Alameda County correctional facilities spend more than $20 million annually on food, and until now, there was no way to evaluate whether these purchases live up to the values of the county. This changed on January 26 when the Alameda County Board of Supervisors unanimously approved a resolution, championed by Supervisor Wilma Chan, to assess current food purchases against the Good Food Purchasing standards to see how well their food purchasing supports a healthy, local, sustainable and fair food supply chain.
The Good Food Purchasing Program standards, set forth by the Center for Good Food Purchasing, are based on five core values:
- Local economies: Support small and mid-sized agricultural and food processing operations within the local area or region.
- Nutrition: Promote health and well-being by offering generous portions of vegetables, fruit, whole grains and minimally processed foods, while eliminating artificial additives and reducing salt, added sugars, saturated fats and red meat consumption. Improve equity, affordability, accessibility and consumption of high-quality, culturally relevant food in all communities.
- Valued workforce: Provide safe and healthy working conditions and fair compensation for all food chain workers and producers, from production to consumption.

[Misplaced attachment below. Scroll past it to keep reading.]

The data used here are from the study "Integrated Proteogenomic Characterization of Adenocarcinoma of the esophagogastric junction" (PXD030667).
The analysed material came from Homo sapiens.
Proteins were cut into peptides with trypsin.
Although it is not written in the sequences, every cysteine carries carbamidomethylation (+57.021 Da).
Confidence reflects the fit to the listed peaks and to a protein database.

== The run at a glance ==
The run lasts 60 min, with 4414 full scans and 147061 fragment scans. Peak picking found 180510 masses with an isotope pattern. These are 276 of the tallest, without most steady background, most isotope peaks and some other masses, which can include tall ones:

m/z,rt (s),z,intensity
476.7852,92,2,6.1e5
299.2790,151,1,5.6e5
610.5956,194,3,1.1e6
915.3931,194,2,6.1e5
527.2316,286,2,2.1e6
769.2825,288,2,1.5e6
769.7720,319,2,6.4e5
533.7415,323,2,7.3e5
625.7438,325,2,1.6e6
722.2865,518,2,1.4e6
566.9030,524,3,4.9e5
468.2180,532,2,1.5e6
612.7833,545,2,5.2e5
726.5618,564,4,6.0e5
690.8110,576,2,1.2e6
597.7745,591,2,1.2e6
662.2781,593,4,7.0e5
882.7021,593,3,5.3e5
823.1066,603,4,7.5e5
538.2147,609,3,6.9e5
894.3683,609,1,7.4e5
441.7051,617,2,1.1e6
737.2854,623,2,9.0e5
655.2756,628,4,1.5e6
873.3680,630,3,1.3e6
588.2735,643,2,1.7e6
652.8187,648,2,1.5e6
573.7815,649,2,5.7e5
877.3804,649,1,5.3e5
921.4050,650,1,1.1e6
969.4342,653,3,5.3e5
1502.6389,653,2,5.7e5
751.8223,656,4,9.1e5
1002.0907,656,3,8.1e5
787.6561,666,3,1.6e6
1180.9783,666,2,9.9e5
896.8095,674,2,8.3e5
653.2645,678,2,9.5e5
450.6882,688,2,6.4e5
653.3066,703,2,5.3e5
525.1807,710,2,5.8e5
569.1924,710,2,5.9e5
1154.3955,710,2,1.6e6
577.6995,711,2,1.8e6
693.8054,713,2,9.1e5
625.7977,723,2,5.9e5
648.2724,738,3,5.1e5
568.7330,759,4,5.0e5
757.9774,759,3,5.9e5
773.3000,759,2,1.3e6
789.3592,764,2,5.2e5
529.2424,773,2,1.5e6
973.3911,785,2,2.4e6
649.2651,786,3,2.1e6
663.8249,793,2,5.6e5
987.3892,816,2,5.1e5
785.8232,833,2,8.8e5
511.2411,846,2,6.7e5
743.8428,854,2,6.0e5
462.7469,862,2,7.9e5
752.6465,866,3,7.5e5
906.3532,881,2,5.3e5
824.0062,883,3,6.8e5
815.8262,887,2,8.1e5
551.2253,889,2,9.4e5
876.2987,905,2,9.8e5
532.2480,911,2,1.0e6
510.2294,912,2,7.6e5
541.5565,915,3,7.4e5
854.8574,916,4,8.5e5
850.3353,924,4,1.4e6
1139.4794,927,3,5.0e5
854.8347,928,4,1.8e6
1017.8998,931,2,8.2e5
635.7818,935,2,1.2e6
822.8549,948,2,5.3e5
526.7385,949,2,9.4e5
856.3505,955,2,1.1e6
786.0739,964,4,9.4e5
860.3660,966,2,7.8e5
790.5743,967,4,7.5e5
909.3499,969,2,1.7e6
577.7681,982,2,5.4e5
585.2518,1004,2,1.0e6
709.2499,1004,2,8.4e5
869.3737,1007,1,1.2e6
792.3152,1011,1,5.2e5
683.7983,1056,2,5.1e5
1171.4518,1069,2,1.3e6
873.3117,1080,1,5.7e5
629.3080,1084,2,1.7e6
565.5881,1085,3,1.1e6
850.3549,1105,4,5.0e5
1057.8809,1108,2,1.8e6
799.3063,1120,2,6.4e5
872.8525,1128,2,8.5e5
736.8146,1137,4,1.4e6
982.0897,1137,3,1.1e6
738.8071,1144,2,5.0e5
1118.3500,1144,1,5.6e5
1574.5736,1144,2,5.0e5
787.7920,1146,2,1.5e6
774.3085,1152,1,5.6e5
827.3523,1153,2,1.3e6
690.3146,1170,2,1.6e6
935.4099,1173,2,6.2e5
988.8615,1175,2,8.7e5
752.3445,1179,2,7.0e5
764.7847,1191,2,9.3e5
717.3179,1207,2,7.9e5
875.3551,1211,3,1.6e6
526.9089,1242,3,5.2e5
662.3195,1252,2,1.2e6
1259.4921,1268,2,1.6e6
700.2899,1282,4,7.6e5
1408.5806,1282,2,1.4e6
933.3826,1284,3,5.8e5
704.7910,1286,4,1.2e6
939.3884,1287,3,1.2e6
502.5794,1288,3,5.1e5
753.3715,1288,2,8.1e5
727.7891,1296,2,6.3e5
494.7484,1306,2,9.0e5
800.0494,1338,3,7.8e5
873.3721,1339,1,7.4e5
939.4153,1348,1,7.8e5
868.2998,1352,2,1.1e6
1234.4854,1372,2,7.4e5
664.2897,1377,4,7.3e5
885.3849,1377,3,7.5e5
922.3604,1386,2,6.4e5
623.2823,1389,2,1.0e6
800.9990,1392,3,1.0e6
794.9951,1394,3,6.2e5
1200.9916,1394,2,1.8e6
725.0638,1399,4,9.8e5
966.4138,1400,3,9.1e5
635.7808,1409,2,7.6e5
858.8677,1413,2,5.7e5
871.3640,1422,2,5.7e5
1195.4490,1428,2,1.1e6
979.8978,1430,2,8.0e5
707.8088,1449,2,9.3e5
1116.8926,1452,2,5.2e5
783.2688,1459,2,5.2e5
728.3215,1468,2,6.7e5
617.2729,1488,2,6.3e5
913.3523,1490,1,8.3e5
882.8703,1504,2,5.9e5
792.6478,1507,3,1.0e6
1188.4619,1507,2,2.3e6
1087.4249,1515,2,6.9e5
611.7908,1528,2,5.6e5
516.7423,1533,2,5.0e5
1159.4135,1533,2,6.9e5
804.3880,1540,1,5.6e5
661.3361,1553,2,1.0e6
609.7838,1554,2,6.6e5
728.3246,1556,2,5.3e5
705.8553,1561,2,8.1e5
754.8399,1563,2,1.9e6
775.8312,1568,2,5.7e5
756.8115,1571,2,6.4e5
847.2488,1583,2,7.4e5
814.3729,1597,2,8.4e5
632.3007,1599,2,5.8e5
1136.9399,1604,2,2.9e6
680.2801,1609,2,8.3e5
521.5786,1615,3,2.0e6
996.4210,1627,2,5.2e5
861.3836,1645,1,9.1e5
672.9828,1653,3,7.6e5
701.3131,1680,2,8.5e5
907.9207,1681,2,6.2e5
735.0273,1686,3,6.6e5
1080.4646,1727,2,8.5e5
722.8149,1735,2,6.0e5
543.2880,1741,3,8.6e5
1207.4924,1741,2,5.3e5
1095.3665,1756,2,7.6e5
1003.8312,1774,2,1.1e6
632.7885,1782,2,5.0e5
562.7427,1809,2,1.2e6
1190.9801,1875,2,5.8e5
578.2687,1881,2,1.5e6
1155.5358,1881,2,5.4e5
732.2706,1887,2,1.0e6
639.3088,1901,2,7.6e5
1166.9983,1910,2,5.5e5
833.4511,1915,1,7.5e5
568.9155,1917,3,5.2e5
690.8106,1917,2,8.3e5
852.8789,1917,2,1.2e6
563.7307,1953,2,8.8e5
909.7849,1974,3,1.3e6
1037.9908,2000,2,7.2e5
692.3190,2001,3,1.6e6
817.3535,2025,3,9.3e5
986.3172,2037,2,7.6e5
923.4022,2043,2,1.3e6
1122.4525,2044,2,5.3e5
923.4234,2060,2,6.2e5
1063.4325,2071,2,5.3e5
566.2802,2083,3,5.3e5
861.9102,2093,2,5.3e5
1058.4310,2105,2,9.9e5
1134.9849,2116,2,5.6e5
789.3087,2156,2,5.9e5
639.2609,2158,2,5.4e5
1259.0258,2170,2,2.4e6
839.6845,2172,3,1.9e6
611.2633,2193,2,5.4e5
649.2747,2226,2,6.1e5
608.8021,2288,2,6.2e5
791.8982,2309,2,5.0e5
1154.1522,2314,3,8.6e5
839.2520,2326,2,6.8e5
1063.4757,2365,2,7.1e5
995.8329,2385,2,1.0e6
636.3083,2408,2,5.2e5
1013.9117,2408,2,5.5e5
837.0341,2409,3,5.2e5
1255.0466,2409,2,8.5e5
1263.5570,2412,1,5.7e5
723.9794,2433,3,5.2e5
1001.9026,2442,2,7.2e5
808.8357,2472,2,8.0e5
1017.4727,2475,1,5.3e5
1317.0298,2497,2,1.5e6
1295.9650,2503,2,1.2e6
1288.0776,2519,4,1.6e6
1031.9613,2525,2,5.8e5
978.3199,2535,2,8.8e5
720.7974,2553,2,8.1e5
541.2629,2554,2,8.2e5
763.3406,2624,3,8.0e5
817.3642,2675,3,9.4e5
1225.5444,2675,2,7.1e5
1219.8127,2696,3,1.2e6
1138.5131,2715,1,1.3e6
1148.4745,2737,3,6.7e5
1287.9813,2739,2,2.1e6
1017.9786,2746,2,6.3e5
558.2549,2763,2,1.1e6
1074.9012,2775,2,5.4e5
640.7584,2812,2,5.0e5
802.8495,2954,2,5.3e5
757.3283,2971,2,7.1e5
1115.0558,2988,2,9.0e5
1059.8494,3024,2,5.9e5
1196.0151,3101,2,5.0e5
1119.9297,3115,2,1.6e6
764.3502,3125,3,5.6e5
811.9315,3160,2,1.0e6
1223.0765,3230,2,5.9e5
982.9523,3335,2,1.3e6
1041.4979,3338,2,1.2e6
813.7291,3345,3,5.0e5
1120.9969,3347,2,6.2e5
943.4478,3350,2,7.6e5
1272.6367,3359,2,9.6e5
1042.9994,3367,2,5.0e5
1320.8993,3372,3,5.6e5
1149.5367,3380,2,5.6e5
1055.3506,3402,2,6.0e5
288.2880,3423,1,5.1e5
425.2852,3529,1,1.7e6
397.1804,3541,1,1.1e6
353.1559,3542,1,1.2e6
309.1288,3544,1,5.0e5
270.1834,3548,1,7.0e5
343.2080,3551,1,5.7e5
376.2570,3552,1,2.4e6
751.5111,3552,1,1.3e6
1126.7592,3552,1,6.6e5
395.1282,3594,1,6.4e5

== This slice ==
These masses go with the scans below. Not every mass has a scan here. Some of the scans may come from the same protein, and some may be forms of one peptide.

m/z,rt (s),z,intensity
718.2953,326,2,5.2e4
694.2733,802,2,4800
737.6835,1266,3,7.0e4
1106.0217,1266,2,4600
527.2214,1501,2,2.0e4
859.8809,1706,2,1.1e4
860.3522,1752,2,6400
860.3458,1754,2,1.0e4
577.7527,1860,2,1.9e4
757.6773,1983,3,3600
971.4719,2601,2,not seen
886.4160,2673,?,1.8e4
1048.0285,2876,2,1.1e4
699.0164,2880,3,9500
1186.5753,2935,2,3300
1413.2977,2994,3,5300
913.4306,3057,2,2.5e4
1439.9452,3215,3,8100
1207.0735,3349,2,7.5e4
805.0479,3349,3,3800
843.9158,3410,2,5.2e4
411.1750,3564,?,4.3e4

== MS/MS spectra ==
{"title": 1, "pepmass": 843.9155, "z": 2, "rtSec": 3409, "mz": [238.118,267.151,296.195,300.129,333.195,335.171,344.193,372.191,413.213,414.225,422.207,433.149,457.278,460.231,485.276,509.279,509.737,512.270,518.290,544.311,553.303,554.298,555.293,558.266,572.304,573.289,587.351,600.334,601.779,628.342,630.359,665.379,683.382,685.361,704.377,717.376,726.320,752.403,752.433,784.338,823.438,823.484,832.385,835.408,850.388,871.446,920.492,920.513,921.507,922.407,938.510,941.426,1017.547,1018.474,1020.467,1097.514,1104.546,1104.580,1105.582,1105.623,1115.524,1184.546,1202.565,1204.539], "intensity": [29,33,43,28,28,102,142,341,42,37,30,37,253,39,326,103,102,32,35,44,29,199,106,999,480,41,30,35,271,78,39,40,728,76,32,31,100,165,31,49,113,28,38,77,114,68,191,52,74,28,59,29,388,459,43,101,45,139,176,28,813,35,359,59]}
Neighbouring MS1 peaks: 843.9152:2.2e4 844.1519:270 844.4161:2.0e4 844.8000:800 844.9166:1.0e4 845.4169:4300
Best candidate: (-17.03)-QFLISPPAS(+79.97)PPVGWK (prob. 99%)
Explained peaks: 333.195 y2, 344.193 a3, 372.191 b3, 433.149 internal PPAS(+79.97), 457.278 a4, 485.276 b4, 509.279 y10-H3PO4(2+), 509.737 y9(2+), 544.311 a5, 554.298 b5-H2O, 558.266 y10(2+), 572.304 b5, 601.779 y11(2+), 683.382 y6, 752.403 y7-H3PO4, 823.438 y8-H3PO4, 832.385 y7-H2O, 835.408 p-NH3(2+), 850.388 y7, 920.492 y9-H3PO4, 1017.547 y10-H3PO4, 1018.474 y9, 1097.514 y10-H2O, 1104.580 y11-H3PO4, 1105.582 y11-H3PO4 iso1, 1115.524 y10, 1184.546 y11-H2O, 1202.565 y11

- Environmental sustainability: Source from producers that employ sustainable production systems that reduce or eliminate synthetic pesticides and fertilizers; avoid the use of hormones, routine antibiotics and genetic engineering; conserve soil and water; protect and enhance wildlife habitats and biodiversity; reduce on-farm energy and water consumption, food waste and greenhouse gas emissions; and increase menu options that have lower carbon and water footprints.
- Animal welfare: Provide healthy and humane care for farm animals.
In addition, the resolution calls on smaller departments that spend less on food to participate in the Good Food Purchasing Pledge. This means they must implement at least one Good Food Purchasing best practice in each of the five value categories every year. Best practices include changes like offering plant-based options at all meals, purchasing directly from at least one small-scale farm within 250 miles or providing free tap water instead of serving bottled water.
The Good Food Purchasing Program, which SPUR has been advocating for in the Bay Area since 2016, builds greater institutional demand for good food and is now active in 45 institutions across the country. Alameda County is one of the first counties in the country to test the Good Food Purchasing Pledge to bring together more departments in support of good food. This move to align county food purchasing practices with the Good Food Purchasing Program’s values is a significant step toward a more just and sustainable food system that serves some of the county's most under-resourced residents.
SPUR is also actively advocating for Santa Clara County to follow in the footsteps of both Alameda and San Francisco counties by adopting a similar resolution. We will continue to provide updates on food purchasing policies and improvements across the region.